What’s in a name? This article considers the pros and cons of using names in Excel. By Liam Bastick, Director with SumProduct Pty Ltd.
I am in two minds whether I should be using range names in my Excel spreadsheets. Any advice?
If you were to ask modelling professionals about the merits of using range names you will find that opinion is strongly divided. In spreadsheets, used appropriately and sparingly, great value can be obtained from using range names, as it can make formulae easier to read. In macros (not discussed here), they are vital. Overuse, on the other hand, can lead to end user confusion.
Creating Range Names
Range names are created using ‘Define Name’ in Excel 2003 and earlier, whilst they are created via ‘Name Manager’ in Excel 2007 and later. The Name Box (circled, below),
drop down menus and / or Ribbon may be used, or keyboard shortcuts such as ALT + I + N + D (Excel 2003 and earlier) or ALT + I + N + D + N or ALT + M + N (Excel 2007 and later). I would suggest using none of these methods. Simply used the keyboard shortcut CTRL + F3 in all versions of Excel, and then if using Excel 2007 or later, click on the ‘New’ button in the ‘Name Manager’ dialog box), viz.
Define Name (Excel 2003 and earlier)
Name Manager (Excel 2007 and later)
In Excel 2007 and later versions, after clicking on ‘New’ (above), the following dialog box appears:
Note the highlighted section (Scope). All names have a scope, either to a specific worksheet (also called the local worksheet level) or to the entire workbook (also called the global workbook level). The scope of a name is the location within which the name is recognised without qualification.
For example, if you have defined a range name as ‘Profit’ with its scope as Sheet1 (say) rather than ‘Workbook’, then it will only be recognised in Sheet1 as ‘Profit’ (i.e. without qualification).
To use this local name in another worksheet, you must qualify it by preceding it with the localised worksheet name:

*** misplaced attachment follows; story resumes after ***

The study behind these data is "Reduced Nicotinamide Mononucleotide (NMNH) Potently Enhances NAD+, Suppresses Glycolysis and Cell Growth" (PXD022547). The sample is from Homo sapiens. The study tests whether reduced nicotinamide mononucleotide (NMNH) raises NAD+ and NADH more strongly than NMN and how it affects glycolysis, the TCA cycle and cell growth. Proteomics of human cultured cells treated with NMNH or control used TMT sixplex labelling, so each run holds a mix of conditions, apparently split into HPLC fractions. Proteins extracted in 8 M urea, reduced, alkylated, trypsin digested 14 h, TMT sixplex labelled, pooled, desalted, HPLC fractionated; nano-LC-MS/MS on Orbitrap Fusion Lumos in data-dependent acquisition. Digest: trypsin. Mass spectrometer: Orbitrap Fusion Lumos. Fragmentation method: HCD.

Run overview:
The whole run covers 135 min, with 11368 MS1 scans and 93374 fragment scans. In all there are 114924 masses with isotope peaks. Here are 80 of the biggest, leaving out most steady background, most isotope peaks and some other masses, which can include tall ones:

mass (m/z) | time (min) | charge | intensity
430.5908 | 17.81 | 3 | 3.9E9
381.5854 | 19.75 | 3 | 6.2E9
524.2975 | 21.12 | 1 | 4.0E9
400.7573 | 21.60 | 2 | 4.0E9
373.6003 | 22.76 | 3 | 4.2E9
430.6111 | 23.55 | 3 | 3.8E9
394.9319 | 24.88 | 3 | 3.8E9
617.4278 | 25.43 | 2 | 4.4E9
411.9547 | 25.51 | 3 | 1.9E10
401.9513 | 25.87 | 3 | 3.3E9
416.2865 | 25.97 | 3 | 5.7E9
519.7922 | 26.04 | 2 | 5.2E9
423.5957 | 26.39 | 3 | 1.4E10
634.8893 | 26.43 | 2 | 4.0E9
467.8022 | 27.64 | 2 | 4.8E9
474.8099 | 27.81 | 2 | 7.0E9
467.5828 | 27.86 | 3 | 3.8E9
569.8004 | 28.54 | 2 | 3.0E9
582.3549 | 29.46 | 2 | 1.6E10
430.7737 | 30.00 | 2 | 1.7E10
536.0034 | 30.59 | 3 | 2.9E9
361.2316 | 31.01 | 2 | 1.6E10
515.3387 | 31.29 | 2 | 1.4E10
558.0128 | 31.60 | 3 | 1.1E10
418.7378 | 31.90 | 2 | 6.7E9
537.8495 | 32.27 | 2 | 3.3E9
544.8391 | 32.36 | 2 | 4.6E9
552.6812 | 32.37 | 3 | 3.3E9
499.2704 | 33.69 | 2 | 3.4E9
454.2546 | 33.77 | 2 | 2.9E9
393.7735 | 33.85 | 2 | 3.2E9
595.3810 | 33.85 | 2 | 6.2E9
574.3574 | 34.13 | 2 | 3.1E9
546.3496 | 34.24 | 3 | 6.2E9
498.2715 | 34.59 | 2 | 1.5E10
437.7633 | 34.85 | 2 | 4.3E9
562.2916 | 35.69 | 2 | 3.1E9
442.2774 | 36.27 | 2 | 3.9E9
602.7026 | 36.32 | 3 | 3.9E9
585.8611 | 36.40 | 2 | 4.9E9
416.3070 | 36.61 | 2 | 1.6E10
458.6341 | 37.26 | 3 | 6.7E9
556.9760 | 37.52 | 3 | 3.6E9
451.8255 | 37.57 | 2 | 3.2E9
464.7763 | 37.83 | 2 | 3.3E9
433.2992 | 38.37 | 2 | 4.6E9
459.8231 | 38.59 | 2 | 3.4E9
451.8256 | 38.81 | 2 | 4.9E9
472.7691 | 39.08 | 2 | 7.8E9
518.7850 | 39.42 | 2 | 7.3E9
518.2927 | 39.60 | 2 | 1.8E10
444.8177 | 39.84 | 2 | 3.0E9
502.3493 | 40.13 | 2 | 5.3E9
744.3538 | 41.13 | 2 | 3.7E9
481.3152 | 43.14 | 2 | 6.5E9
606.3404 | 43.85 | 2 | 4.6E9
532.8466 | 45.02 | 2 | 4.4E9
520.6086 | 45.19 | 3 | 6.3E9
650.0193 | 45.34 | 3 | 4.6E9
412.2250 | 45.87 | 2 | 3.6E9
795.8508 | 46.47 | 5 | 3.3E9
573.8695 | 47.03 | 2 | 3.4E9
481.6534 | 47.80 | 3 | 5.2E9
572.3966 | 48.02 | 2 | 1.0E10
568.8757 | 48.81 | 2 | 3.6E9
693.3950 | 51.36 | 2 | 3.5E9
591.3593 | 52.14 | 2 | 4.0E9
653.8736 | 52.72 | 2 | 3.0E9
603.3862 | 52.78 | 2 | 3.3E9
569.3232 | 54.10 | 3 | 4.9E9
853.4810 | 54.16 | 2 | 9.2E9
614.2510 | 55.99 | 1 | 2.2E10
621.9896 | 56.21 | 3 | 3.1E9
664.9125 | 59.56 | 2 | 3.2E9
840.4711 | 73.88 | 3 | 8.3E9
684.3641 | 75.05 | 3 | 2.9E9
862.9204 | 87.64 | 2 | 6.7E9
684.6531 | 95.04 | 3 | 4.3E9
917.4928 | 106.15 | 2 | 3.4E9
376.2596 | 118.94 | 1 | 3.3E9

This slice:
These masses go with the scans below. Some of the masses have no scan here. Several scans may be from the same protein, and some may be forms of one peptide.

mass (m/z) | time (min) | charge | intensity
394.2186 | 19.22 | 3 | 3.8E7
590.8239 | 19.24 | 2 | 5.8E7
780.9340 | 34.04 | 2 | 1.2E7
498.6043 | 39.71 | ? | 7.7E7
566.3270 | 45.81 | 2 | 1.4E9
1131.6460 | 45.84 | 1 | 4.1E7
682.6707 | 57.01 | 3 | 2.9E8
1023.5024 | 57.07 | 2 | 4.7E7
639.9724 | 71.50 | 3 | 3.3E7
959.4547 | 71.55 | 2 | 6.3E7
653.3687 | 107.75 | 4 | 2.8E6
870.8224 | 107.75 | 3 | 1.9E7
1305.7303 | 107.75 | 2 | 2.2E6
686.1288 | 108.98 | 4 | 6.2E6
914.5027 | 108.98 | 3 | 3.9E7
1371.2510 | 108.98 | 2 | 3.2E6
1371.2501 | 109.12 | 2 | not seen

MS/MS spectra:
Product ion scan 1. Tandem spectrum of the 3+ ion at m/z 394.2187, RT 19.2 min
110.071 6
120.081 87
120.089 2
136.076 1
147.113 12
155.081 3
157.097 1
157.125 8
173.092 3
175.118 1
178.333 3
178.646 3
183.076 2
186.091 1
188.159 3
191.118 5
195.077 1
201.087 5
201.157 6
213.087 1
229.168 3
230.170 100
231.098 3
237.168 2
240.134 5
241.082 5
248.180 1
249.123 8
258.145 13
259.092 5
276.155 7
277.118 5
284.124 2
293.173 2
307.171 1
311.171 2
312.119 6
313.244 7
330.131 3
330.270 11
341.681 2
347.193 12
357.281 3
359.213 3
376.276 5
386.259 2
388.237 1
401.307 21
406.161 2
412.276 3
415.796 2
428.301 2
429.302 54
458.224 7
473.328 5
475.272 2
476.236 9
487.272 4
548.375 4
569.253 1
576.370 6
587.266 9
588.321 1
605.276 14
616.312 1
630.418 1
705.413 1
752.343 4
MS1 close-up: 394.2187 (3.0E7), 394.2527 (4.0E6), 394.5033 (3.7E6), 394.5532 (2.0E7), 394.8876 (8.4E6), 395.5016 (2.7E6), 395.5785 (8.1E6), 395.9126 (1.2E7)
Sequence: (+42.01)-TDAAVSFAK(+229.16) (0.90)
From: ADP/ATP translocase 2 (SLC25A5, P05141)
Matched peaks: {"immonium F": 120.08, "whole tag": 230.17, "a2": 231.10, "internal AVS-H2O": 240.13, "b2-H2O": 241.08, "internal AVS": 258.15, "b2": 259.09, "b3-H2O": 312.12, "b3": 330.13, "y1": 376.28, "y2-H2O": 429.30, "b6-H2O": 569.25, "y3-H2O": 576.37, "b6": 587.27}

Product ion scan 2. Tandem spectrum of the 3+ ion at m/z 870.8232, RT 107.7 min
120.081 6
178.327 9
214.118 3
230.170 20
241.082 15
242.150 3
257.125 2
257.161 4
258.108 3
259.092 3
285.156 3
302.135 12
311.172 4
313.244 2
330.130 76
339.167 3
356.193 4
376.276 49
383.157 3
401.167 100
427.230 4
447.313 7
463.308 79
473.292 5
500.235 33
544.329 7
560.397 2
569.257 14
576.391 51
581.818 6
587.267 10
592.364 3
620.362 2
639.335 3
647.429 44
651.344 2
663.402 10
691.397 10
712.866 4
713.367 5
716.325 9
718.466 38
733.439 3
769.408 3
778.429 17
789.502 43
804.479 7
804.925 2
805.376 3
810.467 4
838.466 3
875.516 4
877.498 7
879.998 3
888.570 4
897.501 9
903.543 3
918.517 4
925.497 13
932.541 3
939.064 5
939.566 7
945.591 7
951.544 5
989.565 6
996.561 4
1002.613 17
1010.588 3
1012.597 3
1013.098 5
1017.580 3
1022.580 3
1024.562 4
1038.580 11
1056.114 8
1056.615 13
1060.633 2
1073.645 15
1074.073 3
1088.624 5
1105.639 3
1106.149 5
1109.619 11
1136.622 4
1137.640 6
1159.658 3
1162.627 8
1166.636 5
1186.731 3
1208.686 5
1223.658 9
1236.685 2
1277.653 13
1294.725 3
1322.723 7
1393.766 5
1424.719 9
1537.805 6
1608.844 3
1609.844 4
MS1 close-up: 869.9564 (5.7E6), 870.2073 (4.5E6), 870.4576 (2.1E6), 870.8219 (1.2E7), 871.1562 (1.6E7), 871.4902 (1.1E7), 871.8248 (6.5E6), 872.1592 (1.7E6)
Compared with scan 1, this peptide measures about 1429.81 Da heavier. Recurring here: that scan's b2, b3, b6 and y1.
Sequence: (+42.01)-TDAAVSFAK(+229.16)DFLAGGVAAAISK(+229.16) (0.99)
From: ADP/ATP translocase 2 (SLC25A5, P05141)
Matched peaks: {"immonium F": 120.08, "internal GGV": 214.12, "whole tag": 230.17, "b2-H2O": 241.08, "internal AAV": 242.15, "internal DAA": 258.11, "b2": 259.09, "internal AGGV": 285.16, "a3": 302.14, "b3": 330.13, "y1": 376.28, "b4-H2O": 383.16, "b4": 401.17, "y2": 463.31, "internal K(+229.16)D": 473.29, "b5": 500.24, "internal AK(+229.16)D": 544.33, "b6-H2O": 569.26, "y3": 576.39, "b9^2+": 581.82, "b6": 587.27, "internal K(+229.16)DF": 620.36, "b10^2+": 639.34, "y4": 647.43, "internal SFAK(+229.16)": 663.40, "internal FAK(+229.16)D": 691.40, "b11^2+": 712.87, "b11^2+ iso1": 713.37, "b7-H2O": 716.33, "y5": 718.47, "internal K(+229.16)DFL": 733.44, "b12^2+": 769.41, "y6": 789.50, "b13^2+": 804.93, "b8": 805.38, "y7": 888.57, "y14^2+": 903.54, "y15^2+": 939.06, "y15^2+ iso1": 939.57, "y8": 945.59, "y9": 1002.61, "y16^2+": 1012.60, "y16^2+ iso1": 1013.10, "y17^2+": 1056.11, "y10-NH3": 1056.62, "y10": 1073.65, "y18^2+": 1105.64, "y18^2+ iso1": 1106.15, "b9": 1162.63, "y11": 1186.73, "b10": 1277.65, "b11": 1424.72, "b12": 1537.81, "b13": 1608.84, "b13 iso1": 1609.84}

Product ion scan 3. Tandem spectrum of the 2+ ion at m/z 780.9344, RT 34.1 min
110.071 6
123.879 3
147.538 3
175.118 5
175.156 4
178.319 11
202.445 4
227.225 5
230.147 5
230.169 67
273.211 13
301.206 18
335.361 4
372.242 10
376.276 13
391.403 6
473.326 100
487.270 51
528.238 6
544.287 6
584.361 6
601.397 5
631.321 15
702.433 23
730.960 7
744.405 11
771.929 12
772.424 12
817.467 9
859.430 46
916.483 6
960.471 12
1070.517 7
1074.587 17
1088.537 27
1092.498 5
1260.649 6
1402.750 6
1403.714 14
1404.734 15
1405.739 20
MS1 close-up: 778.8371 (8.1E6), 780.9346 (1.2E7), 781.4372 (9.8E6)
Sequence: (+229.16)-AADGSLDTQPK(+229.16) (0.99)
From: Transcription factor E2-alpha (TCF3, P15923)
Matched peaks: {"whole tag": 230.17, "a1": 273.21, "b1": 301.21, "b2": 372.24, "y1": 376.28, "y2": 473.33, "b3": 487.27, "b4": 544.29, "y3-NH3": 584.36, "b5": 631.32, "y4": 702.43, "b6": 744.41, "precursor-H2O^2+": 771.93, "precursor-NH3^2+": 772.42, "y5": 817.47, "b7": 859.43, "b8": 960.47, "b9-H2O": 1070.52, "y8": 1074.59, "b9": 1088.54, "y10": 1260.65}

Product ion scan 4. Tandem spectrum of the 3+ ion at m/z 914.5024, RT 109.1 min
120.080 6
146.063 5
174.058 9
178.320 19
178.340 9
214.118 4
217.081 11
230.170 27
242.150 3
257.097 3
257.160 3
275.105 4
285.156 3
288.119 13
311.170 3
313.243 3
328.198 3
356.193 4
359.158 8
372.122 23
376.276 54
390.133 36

If you have defined a name, such as ‘Cashflow’, and its scope is the workbook, that name is recognised for all worksheets in that workbook (but not for any other workbook).
A name must always be unique within its scope. Excel prevents you from defining a name that is not unique within its scope. However you can use the same name in different scopes. For example, you can define a name, such as ‘Profit’ that is scoped to Sheet1, Sheet2, and Sheet3 in the same workbook. Although each name is the same, each name is unique within its scope. You might do this to ensure that a formula that uses the name ‘GrossProfit’ (say) is always referencing the same cells at the local worksheet level.
You can even define the same name, ‘Profit’ for the global workbook level, but again this scope is unique. In this case, there may be a name conflict. To resolve this conflict, Excel uses the name that is defined for the worksheet by default. The local worksheet level takes precedence over the global workbook level. This can be circumvented by adding the following prefix to the name, e.g. rename it ‘WorkbookFile!Profit’ instead.
It is possible to override the local worksheet level for all worksheets in the workbook, except for the first worksheet. This will always use the local name if there is a name conflict and cannot be overridden.
In Excel 2003 and earlier, this scope functionality is not visible explicitly. All names created are assumed to be global by default, until the same name is used on a second worksheet.
Care with Names
The Name string must begin with a text or underscore character. Remaining characters in the name can be letters, numbers, periods, and underscore characters. Spaces are not allowed but two words can be joined, or with an underscore (_) or period (.), for example, to enter the Name ‘Cash Flow’ you should enter ‘Cash_Flow’ or ‘Cash.Flow.’.
You cannot use a Name that could otherwise be confused as a cell reference, for example, A1, as this is already a cell reference.
There is no limit on the number of Names you can define, but a name may only contain up to 255 characters (why on earth you would want something this long is beyond me).
Names can contain uppercase and / or lowercase letters. Excel does not distinguish between uppercase and lowercase characters in names. For example, if you have created the global name ‘Profit’ and then create another global name called ‘PROFIT’ in the same workbook, the second name will replace the first one.
It is not a syntax issue, but I strongly recommend thought is given to adding prefixes to range names. Regular readers will note that my list range names always begin with ‘LU_’ where ‘LU’ stands for ‘Look Up’. Similarly, I use ‘BC_’ for ‘Base Cell’ when working with the OFFSET function (see the following link).
By using these prefixes, I understand the purpose of the range name and so that names with a common purpose are grouped together in a list. This is not to say all range names should contain a prefix. ‘Tax_Rate’, for instance, makes sense on its own and adding a prefix would only detract from the name given, potentially confusing the end user.